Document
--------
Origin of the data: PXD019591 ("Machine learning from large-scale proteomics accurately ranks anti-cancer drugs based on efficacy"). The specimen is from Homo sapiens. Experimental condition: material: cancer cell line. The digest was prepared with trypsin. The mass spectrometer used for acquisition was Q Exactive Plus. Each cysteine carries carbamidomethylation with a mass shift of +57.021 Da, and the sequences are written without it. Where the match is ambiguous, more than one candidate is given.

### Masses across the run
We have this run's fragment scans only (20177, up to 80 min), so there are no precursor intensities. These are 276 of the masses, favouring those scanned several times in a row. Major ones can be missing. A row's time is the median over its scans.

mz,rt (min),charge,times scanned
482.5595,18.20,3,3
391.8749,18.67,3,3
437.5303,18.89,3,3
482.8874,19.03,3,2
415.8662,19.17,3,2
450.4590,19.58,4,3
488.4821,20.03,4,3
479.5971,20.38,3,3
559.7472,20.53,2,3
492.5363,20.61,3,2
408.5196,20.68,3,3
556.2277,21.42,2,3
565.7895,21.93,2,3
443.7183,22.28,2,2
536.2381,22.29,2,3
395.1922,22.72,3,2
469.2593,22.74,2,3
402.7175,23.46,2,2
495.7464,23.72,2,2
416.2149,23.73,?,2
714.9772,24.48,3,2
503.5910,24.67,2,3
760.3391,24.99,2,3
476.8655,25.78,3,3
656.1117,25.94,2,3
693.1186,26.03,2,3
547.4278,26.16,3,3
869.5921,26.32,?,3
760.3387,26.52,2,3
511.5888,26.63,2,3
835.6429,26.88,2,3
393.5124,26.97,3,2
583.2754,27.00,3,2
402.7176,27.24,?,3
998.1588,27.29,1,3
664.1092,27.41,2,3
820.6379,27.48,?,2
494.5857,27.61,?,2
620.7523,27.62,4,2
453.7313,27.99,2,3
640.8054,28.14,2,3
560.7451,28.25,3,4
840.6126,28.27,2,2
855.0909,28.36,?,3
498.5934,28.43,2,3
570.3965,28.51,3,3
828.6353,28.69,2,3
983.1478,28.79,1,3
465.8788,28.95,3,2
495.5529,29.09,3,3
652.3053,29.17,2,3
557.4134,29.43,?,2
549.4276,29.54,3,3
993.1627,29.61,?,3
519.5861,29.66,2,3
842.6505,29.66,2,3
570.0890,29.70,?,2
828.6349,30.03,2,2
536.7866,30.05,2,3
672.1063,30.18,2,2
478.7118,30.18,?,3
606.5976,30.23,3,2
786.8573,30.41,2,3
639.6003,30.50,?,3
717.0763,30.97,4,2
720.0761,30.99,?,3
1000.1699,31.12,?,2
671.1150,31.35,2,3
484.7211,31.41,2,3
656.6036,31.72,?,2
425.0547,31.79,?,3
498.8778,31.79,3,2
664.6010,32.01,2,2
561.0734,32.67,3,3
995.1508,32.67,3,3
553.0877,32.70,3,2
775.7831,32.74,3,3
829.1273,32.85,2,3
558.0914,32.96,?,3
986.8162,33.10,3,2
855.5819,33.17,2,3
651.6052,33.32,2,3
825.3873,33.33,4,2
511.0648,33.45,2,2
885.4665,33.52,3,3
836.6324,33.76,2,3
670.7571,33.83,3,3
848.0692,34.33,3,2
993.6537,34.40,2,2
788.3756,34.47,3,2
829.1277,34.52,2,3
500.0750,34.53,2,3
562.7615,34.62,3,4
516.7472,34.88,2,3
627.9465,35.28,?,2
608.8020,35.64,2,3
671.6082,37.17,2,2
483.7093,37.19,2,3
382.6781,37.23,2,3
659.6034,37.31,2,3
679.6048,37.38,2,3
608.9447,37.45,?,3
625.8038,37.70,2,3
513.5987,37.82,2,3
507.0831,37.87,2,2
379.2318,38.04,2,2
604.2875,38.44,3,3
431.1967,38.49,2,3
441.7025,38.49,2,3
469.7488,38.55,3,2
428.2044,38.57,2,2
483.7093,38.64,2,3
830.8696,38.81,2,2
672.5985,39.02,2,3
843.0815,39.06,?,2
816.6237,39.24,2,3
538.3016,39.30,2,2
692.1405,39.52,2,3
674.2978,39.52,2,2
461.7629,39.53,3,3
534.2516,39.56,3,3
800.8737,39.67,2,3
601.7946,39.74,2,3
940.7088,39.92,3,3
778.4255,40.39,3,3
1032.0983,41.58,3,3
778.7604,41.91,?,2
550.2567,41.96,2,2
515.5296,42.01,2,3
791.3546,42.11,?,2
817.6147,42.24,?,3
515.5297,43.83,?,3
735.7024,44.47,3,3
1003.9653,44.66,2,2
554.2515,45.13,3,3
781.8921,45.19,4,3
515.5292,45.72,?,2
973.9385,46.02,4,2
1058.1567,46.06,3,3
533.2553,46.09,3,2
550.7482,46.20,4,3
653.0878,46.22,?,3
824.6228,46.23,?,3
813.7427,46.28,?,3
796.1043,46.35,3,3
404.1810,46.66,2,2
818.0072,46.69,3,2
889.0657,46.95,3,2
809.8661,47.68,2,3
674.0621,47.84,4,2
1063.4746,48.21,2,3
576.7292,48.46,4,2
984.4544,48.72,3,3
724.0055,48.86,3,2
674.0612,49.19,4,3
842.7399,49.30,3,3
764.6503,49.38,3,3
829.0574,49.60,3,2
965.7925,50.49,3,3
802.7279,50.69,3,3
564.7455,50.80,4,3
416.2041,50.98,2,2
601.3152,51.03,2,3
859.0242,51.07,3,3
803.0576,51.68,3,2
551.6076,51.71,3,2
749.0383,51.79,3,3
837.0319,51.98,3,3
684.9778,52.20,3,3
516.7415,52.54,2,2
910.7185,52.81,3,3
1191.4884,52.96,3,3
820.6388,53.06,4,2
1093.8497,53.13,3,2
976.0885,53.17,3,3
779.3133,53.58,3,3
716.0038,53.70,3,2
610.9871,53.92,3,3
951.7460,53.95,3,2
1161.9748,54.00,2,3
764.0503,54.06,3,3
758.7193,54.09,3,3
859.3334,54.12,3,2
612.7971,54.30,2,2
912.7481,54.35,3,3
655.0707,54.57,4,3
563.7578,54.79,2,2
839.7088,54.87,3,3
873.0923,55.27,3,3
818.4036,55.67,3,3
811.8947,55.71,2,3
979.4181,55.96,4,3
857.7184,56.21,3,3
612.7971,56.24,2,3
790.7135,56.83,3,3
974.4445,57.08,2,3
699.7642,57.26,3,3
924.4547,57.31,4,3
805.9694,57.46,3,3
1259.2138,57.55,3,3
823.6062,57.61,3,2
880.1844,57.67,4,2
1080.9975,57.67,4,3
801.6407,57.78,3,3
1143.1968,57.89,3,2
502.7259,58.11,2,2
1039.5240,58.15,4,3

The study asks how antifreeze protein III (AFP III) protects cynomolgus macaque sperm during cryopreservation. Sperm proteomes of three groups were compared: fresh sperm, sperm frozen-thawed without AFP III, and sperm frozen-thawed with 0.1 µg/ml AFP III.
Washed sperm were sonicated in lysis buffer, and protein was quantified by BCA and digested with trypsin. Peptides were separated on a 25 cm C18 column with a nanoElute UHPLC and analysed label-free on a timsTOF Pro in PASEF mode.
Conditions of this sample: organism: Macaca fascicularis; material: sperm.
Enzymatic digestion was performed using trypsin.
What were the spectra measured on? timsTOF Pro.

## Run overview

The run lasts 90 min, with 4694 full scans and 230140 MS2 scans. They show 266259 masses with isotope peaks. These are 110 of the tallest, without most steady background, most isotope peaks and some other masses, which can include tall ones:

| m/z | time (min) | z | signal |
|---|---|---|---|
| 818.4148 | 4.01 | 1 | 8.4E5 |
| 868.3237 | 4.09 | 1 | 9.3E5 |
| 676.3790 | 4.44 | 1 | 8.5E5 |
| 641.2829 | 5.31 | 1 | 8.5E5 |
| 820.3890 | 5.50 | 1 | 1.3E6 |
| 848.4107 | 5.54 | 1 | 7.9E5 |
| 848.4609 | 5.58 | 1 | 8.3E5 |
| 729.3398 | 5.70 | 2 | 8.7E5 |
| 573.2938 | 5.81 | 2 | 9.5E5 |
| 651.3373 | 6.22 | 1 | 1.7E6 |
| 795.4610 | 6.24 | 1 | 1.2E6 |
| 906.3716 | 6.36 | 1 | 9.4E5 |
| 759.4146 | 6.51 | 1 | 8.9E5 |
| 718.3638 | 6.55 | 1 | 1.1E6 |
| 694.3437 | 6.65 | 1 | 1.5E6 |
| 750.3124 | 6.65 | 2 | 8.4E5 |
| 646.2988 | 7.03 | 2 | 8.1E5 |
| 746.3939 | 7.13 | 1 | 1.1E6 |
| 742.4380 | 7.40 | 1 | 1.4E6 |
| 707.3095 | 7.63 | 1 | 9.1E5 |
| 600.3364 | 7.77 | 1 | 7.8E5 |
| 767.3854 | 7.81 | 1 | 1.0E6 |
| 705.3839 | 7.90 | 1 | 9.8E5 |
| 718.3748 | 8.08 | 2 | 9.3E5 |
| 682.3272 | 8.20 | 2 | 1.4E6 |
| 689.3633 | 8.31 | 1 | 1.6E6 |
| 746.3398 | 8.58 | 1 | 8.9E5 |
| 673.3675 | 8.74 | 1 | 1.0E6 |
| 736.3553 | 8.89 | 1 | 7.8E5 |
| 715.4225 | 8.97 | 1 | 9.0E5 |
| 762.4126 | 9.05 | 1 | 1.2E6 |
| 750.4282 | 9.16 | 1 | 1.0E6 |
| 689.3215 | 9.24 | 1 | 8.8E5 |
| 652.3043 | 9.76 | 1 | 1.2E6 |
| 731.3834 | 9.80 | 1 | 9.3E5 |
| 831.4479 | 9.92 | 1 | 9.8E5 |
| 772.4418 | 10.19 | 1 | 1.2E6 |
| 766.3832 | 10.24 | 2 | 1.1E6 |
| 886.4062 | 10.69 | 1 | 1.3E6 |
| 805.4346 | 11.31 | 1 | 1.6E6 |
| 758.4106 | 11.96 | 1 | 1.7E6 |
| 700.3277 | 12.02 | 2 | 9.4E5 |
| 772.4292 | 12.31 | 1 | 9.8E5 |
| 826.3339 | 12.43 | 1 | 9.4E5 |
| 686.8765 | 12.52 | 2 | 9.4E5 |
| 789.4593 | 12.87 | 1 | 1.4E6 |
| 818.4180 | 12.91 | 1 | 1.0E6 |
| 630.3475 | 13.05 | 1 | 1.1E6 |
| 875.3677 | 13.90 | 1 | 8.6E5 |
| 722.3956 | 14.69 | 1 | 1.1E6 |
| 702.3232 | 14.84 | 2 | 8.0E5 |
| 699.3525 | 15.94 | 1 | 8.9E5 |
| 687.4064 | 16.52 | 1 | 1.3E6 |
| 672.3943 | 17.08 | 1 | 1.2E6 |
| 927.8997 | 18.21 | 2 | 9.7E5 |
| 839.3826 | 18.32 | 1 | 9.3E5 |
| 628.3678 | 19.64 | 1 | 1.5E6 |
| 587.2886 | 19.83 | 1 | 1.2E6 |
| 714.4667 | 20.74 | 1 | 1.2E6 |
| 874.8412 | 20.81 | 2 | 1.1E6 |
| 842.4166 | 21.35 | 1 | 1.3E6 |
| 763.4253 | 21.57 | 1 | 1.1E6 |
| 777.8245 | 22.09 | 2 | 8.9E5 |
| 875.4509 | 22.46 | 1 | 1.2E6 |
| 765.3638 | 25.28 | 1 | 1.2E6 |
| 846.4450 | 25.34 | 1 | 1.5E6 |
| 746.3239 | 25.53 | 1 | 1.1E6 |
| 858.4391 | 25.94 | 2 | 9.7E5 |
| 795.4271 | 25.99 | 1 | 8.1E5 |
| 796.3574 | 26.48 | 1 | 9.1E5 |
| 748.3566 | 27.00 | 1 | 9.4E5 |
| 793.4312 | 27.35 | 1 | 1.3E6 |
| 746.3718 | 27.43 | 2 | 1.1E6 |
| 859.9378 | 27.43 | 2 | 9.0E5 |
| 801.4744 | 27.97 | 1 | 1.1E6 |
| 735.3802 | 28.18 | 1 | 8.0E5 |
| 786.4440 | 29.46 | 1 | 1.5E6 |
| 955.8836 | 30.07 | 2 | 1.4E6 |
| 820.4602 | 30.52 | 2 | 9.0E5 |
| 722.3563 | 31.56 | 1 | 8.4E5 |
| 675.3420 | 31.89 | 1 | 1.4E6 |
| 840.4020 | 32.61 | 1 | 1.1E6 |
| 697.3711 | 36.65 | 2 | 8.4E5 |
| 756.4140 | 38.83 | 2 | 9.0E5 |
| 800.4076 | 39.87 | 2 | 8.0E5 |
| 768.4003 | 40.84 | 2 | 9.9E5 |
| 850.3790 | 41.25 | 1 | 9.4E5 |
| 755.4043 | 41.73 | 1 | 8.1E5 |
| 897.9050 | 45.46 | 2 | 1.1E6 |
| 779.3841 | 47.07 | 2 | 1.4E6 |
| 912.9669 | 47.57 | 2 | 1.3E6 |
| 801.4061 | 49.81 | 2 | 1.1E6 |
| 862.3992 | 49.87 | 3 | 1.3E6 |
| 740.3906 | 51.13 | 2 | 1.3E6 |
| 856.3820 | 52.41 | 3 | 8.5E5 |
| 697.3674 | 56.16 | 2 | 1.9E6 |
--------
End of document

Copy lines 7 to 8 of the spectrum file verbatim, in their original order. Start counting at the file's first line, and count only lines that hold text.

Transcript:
437.5303,18.89,3,3
482.8874,19.03,3,2